Tissue microarrays were constructed as previously published41,42, using a fully automated Beecher Instrument, ATA-27. The study cohort comprised diffuse large B-cell lymphomas (173 cases) consecutively ascertained at the Memorial Sloan-Kettering Cancer Center between 1989 and 2008. All biopsies were evaluated at Memorial Sloan-Kettering Cancer Center, and the histological diagnosis was based on haematoxylin and eosin staining. Use of tissue blocks was approved by the Institutional Review Board and Human Biospecimen Utilization Committees. Anti-eIF5A (rabbit monoclonal antibody, EP57Y, ABCAM catalogue number ab32407) was used at a 1:2,000 dilution for 30 min after heat-induced epitope retrieval with citrate buffer for 30 min, polymer from envision kit from Dako for 30 min, then 3,3′-diaminobenzidine for 5 min. TP53 was performed on an automated platform according to the manufacturer’s instructions (Ventana). For eIF5A and TP53, tumour cells were scored as follows: 0, negative; 1, less than 50% of tumour cells positive; 2, greater than 50% of tumour cells positive. Array chromosomal comparative genomic hybridization was performed in collaboration with J. Houldsworth at Cancer Genetics.
We thank J. Simon, M. Taylor, D. Grace and S. Peacock for technical assistance, S. Muller for help in tumour sequencing and members of the Lowe laboratory for discussions. We thank G. Hannon and S. Powers for advice. We thank J. Maragulia, C. Gonzalez, A. Zelenetz, L. Lopez, E. Iskidarova, M. Asher and I. Linkov for help on the tissue microarray staining and data management. This work was supported by the Don Monti Memorial Research Foundation and grants from the National Cancer Institute (CA087497) and National Institutes of Health/American Recovery and Reinvestment Act (CA148532) to S.W.L. and by a Canadian Institutes of Health Research grant (MOP-106530) to J.P. C.S. was supported by the Angel Foundation with a Curt Engelhorn fellowship and C.M. was supported by an American Association for Cancer Research-Astellas fellowship. S.W.L. is a Howard Hughes Medical Institute Investigator.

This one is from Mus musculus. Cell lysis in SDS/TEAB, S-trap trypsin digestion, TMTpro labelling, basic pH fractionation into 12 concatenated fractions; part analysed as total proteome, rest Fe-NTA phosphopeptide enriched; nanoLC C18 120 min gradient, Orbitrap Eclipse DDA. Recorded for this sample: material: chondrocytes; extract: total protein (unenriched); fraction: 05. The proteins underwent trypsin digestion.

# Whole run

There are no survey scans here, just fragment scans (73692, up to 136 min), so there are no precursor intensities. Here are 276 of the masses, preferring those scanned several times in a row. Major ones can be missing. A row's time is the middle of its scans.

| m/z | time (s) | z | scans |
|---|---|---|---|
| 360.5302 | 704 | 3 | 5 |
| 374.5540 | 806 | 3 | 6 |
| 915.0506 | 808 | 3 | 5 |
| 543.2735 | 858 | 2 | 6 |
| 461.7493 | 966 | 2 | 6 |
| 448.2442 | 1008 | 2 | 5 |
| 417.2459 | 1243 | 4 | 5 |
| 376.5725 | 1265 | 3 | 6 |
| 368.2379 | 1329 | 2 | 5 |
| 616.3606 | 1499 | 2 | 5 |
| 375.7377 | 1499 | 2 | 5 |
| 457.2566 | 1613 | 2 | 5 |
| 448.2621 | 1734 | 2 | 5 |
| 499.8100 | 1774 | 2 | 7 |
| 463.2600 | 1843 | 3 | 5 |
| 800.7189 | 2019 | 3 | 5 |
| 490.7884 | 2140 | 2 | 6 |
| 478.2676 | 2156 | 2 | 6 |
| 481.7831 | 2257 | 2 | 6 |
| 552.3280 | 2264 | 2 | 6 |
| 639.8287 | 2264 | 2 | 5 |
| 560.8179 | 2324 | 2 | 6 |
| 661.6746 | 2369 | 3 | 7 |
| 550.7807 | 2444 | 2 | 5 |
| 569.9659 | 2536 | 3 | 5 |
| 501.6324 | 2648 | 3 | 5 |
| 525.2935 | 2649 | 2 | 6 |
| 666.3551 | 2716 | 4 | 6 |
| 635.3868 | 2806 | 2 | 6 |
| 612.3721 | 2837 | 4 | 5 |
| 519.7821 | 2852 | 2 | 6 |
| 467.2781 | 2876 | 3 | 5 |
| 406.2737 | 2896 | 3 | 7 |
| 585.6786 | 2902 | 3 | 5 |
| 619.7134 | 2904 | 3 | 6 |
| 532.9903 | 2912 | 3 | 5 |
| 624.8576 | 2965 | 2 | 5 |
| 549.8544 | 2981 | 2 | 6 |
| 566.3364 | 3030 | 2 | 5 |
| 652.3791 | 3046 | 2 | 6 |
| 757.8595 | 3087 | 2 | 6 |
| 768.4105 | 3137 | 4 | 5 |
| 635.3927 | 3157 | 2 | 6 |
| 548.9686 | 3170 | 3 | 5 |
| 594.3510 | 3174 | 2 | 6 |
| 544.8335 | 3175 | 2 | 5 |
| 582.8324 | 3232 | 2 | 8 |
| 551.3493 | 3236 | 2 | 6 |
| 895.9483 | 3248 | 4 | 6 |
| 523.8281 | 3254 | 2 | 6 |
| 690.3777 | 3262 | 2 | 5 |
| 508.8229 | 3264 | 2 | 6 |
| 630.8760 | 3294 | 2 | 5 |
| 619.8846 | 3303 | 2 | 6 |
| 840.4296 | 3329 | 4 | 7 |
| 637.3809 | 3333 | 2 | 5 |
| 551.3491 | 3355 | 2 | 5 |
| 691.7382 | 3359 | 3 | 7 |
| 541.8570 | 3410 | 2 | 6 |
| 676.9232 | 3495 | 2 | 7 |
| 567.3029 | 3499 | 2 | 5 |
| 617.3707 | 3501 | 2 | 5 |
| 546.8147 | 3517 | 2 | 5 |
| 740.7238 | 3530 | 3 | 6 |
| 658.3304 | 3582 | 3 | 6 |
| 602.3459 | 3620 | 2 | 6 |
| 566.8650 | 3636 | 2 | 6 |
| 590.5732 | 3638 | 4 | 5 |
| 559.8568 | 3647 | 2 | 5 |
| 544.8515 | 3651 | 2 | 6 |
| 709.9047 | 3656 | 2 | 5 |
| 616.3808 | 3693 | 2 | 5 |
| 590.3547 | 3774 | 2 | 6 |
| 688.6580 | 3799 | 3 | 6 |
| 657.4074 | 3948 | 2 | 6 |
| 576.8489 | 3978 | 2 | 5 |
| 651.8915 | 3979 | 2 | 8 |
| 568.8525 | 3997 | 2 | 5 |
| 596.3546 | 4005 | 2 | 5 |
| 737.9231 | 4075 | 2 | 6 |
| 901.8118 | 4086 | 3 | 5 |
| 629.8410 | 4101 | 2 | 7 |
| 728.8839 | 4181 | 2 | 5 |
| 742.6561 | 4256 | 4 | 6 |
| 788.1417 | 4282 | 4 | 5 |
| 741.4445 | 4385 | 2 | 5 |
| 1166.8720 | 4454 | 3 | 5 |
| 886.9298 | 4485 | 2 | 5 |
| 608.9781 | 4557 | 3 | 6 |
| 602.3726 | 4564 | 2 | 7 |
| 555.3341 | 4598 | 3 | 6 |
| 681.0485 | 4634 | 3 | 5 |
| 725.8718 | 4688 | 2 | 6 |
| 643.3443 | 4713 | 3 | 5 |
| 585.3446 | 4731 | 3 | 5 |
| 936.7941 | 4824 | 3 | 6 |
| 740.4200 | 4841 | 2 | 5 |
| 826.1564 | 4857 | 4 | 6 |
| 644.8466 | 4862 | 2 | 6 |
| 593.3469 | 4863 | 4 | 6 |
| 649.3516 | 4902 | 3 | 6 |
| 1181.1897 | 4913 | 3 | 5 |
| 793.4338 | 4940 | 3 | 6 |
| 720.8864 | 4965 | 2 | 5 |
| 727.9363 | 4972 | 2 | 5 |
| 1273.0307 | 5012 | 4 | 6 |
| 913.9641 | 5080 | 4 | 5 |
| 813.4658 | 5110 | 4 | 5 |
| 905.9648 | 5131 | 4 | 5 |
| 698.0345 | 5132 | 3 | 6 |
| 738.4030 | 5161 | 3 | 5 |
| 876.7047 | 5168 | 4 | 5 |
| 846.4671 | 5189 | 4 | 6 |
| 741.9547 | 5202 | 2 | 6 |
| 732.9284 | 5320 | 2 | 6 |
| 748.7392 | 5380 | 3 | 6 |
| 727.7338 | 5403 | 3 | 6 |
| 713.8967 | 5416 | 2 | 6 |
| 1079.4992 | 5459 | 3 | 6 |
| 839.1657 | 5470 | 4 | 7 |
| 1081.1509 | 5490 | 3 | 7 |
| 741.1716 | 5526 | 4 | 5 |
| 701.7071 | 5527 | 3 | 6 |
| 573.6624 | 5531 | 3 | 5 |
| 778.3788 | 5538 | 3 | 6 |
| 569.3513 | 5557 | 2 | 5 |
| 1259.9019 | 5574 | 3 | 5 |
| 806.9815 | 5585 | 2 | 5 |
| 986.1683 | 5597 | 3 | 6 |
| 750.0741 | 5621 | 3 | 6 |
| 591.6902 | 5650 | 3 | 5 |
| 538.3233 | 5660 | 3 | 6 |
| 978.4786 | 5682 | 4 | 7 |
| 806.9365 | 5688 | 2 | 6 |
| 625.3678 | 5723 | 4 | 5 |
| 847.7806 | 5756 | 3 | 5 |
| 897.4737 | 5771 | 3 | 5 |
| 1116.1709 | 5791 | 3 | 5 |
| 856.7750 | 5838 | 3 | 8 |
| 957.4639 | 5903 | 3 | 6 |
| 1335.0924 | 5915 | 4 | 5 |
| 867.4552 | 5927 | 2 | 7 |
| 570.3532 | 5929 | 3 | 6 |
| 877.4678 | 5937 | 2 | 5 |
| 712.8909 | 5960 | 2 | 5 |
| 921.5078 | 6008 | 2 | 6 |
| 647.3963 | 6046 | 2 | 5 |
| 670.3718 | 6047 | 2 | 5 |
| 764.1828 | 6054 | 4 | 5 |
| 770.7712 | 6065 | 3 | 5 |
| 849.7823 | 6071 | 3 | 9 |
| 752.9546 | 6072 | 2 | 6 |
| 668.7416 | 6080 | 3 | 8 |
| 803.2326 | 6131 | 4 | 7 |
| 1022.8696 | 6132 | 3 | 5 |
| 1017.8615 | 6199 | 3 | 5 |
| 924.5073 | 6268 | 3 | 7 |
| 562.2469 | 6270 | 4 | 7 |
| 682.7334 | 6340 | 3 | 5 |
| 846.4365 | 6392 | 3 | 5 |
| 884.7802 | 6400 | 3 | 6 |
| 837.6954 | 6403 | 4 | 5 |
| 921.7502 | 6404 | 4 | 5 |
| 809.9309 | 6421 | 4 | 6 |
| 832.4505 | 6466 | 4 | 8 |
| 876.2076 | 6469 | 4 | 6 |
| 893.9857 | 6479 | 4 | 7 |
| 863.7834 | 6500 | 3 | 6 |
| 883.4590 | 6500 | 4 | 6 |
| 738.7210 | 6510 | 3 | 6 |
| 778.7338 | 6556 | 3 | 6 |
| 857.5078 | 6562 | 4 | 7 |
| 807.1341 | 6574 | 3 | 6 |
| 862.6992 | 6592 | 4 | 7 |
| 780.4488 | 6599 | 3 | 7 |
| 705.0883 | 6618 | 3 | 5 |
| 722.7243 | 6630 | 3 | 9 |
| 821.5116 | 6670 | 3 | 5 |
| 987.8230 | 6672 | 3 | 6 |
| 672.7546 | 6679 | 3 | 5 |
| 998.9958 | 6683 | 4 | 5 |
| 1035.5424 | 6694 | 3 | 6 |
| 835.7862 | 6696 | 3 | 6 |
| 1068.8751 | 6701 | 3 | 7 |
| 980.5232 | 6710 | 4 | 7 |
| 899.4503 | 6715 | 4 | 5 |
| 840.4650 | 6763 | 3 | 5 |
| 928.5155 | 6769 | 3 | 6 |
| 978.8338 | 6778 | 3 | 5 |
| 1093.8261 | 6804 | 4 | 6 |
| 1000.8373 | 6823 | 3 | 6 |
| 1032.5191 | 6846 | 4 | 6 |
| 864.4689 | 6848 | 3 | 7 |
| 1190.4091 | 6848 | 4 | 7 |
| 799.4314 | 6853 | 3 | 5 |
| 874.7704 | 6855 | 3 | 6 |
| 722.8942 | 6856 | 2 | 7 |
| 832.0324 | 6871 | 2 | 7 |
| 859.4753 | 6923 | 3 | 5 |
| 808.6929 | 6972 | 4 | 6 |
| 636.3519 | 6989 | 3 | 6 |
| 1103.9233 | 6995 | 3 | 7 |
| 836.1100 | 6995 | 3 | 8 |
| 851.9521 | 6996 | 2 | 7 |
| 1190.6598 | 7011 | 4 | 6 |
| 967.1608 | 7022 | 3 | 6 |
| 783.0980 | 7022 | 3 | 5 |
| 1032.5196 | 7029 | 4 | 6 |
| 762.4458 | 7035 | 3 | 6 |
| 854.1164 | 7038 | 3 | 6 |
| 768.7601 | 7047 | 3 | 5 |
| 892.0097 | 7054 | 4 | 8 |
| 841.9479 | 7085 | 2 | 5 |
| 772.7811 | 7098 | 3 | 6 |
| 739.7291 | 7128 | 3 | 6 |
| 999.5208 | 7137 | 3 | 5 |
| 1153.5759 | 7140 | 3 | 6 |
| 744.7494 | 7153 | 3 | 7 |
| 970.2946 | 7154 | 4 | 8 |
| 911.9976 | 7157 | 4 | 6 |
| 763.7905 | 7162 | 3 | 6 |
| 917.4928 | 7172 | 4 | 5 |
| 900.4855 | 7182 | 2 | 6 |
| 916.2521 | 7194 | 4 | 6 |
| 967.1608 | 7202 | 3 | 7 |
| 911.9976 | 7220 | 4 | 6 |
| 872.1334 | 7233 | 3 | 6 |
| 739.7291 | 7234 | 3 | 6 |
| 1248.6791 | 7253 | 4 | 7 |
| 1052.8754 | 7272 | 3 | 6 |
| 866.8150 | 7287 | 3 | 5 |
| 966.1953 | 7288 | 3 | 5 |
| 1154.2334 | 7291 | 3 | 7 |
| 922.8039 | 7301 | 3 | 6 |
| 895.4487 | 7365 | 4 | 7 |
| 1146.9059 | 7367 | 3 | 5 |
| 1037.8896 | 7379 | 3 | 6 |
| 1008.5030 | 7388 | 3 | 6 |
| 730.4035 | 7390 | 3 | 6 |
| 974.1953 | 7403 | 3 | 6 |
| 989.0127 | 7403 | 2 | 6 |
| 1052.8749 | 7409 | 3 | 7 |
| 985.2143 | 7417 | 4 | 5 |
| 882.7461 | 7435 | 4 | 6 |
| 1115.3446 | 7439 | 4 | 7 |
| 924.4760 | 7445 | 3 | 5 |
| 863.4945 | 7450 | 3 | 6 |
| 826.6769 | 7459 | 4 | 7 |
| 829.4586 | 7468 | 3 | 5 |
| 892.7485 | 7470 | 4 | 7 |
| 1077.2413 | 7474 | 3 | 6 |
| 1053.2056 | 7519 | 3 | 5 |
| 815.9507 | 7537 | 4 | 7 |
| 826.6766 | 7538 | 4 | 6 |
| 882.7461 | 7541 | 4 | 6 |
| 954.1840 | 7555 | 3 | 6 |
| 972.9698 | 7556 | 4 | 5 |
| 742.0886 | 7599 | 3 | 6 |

Supplementary Information is linked to the online version of the paper at www.nature.com/nature.
Author Contributions C.S., C.M. and S.W.L. designed the study. C.S. and C.M. performed the in vivo screen and analysed data. C.S., L.L. and J.P. performed eIF5A hypusination assays and analysed data. C.R. and D.P. performed the iTRAQ analysis. C.S., J.R., S.Y. and A.K. analysed the oncogenomics data. S.W.L. supervised the project. C.S., C.M. and S.W.L wrote the paper. C.S., C.M. and I.A. performed experiments on human cell lines. J.T. analysed tissue microarrays. All authors reviewed the manuscript.
Author Information The cell line data are deposited in the National Center for Biotechnology Information Gene Expression Omnibus database under accession number GSE36967.
The authors declare no competing financial interests